Attention Google (NSDQ: GOOG) TV, Apple (NSDQ: AAPL) TV, Boxee, Tivo, XBox, Bravia: It’s no use. Make way for an old-fashioned solution to internet-connected TV that may be more prevalent than you might assume: the PC.
A new study from TDG Research found some surprising persistence to consumers who link their laptops or desktops to their TV screens as a means of viewing internet video. It’s a counterintuitive notion to say the least given all the aforementioned players that are attempting more sophisticated, seamless solutions. And when you look at the numbers a little closer, there may not be much to this.
One-third of adult broadband users surveyed used some form of PC-to-TV connection at least once a year, TDG found. What that infrequency may suggest more than anything is that every once in a while there’s a video experience that makes the most sense to take in on a bigger screen, like a high-definition film.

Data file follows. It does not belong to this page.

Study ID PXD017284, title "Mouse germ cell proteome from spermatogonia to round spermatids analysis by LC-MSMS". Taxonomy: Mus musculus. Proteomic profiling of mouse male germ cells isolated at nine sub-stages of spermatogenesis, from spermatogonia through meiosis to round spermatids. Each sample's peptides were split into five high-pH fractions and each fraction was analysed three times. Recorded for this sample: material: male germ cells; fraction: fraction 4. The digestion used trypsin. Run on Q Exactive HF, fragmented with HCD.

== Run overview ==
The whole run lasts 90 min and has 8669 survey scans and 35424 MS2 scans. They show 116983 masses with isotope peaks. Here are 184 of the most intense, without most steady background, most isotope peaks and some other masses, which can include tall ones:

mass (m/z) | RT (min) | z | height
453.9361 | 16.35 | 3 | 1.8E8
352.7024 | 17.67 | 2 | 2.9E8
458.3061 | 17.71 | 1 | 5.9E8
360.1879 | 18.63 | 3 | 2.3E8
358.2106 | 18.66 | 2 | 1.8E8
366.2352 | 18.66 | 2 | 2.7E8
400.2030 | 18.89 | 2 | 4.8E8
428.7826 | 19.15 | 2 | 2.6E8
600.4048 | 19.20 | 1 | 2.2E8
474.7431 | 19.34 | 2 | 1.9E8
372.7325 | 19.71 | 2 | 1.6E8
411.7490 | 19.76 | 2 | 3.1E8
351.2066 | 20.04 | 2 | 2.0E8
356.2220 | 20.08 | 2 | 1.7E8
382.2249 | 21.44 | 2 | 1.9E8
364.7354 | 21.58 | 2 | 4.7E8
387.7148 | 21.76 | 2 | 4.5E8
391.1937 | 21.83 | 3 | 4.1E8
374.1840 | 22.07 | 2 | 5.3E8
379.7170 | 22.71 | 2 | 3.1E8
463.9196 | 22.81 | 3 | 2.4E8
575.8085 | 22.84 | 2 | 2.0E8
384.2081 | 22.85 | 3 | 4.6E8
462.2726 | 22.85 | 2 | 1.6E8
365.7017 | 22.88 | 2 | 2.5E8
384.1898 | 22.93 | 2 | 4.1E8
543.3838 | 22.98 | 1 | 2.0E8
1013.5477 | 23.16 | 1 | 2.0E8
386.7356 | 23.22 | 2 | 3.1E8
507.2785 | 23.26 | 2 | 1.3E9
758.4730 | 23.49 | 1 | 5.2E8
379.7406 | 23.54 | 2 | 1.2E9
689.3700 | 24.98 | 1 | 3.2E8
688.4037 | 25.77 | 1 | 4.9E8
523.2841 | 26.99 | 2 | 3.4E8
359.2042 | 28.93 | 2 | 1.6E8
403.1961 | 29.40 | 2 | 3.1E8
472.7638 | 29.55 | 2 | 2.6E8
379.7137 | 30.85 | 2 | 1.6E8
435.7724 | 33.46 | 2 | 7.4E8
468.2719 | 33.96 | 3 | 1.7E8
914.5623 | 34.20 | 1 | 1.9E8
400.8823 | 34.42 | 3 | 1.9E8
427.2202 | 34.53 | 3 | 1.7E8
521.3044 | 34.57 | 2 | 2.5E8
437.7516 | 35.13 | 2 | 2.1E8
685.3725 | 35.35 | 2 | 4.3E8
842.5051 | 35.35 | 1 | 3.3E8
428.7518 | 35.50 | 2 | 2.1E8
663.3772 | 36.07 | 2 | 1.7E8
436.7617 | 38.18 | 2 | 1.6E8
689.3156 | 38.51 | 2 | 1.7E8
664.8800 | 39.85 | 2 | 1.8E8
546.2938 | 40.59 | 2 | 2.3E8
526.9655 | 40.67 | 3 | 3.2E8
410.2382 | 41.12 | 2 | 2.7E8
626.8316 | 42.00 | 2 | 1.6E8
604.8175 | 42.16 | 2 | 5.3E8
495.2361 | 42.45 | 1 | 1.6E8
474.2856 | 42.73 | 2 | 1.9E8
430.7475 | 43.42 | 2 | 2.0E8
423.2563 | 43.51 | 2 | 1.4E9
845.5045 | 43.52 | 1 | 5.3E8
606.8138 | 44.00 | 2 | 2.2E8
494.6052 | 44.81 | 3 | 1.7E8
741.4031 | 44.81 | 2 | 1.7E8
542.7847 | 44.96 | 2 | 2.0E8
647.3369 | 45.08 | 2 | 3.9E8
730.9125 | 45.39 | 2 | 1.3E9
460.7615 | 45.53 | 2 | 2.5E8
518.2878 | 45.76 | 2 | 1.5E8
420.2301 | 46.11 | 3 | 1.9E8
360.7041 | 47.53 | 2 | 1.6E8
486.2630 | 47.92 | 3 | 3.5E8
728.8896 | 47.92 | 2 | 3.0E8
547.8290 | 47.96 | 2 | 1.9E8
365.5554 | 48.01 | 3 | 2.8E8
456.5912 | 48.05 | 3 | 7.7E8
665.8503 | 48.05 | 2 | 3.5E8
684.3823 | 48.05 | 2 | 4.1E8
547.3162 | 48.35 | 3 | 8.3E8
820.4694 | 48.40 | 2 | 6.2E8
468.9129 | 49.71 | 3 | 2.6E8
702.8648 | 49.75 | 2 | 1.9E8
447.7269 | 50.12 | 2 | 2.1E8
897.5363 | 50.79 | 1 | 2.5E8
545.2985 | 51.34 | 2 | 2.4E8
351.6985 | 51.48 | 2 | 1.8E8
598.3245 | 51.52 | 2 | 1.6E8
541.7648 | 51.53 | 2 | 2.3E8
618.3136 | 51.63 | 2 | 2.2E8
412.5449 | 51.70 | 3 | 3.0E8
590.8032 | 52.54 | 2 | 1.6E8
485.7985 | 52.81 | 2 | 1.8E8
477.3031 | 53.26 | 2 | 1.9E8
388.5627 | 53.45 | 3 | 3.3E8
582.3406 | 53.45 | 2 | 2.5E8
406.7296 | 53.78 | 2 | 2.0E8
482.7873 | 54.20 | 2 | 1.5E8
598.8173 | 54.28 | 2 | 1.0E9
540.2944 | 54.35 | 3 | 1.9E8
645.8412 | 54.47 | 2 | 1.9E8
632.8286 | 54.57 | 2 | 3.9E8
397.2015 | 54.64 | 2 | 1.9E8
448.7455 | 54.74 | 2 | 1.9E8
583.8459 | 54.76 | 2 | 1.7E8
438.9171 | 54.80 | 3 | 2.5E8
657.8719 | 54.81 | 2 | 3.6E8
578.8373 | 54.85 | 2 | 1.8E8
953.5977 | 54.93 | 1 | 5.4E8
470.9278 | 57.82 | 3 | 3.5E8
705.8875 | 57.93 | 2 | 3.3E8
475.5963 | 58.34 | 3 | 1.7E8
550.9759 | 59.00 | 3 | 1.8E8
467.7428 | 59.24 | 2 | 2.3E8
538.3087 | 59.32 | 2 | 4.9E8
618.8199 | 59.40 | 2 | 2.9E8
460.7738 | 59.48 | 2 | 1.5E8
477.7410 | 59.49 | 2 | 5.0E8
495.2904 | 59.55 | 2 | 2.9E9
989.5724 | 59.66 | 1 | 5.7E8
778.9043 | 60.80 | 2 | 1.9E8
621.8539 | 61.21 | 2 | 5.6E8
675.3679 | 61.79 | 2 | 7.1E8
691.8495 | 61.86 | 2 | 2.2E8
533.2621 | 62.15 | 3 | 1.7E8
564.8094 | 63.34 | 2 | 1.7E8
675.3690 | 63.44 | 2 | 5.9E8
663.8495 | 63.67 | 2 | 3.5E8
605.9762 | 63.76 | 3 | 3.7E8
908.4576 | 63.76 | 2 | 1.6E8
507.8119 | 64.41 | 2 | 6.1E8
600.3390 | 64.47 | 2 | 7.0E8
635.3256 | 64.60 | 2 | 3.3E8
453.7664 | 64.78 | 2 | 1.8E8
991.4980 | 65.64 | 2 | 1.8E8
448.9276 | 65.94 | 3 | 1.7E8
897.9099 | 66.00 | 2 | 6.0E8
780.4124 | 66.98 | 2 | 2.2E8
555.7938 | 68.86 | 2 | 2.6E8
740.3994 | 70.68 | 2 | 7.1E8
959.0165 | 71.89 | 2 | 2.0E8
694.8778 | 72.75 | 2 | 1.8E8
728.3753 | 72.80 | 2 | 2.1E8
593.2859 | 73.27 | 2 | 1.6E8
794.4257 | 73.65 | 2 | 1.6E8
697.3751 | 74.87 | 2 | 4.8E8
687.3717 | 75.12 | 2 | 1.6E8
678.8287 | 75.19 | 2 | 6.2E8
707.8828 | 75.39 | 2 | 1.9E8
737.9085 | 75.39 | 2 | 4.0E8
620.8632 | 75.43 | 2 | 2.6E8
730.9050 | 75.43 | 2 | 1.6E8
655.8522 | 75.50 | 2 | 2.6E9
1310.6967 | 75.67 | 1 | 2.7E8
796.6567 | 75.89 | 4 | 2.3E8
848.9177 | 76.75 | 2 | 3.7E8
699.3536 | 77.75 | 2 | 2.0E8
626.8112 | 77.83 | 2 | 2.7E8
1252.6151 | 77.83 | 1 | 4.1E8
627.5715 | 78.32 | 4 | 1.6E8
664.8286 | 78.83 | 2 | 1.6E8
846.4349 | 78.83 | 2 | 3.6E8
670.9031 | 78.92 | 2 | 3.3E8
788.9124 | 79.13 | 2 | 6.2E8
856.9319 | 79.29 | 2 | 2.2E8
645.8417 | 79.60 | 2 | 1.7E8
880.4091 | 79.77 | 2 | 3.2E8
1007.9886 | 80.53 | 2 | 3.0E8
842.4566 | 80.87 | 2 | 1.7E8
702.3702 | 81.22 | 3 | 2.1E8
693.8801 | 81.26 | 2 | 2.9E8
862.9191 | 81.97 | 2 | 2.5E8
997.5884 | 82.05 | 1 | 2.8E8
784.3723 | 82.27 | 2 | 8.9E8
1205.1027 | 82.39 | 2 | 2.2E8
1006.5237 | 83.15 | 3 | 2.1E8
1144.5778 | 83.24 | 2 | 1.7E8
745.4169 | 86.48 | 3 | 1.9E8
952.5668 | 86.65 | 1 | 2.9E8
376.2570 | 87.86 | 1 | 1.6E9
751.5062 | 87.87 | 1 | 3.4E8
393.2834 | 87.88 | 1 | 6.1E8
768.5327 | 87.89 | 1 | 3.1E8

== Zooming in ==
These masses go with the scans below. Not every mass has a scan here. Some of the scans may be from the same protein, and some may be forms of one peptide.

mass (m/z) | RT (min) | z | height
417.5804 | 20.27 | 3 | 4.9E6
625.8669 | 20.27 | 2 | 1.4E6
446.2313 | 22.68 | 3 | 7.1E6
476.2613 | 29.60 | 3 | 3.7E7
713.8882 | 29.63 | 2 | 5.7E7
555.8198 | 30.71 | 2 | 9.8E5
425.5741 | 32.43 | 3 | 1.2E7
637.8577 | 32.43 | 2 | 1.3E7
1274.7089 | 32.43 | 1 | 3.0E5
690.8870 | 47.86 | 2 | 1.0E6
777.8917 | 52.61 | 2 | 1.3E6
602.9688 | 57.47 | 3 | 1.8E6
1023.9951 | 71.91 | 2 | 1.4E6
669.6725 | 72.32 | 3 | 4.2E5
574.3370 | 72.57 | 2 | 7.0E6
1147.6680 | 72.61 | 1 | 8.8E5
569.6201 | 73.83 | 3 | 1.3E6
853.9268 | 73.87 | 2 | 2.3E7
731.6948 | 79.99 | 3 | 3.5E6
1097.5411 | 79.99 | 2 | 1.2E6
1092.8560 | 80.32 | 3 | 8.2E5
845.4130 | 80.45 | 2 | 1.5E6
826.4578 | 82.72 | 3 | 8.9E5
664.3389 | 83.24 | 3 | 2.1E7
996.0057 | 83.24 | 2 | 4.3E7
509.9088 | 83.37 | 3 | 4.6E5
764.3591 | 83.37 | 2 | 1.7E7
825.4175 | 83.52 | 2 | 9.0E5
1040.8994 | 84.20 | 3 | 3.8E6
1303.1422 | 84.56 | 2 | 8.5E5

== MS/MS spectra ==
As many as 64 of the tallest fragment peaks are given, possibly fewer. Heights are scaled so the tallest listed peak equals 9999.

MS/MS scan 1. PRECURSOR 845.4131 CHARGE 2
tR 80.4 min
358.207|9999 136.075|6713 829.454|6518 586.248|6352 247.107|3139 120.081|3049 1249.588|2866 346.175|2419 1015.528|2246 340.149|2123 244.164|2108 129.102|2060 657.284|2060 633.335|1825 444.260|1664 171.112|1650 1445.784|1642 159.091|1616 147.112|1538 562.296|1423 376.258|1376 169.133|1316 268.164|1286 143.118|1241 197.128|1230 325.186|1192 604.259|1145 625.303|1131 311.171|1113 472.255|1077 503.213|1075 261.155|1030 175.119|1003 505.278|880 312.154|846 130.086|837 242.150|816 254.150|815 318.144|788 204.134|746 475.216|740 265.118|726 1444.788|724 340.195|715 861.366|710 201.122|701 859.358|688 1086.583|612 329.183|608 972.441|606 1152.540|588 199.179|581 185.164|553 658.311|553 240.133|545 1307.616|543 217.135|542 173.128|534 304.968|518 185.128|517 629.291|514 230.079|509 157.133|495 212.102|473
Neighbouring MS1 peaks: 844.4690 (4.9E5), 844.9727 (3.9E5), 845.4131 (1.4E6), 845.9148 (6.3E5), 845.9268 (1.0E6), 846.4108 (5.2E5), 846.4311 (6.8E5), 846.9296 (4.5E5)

The research further breaks down the PC-to-TV market into four segments, with just 16.8 percent of them using that solution on a daily basis. Again, this is not exactly a surging movement here.
Why this may be most negligible: TDG found this market is no more or less likely to be cord-cutters.
It’s likely that all that TDG is picking up on here is a last gasp from a pre-Boxee era, a behavior that is going out of style but hasn’t completely dropped out of sight yet. It would be wise for TDG to follow up a year from now to see if the PC-TV market has shrunken.
Is it possible that the stubborn existence of PC-TV tells us something about the consumer reception to Google/Apple/Boxee/et al: For all the hype, the abundance of different over-the-top devices is sowing confusion more than anything. Perhaps something as simple as a single wire that runs from PC to TV is still viable because it’s the cheapest alternative to committing to any of the boxes out there.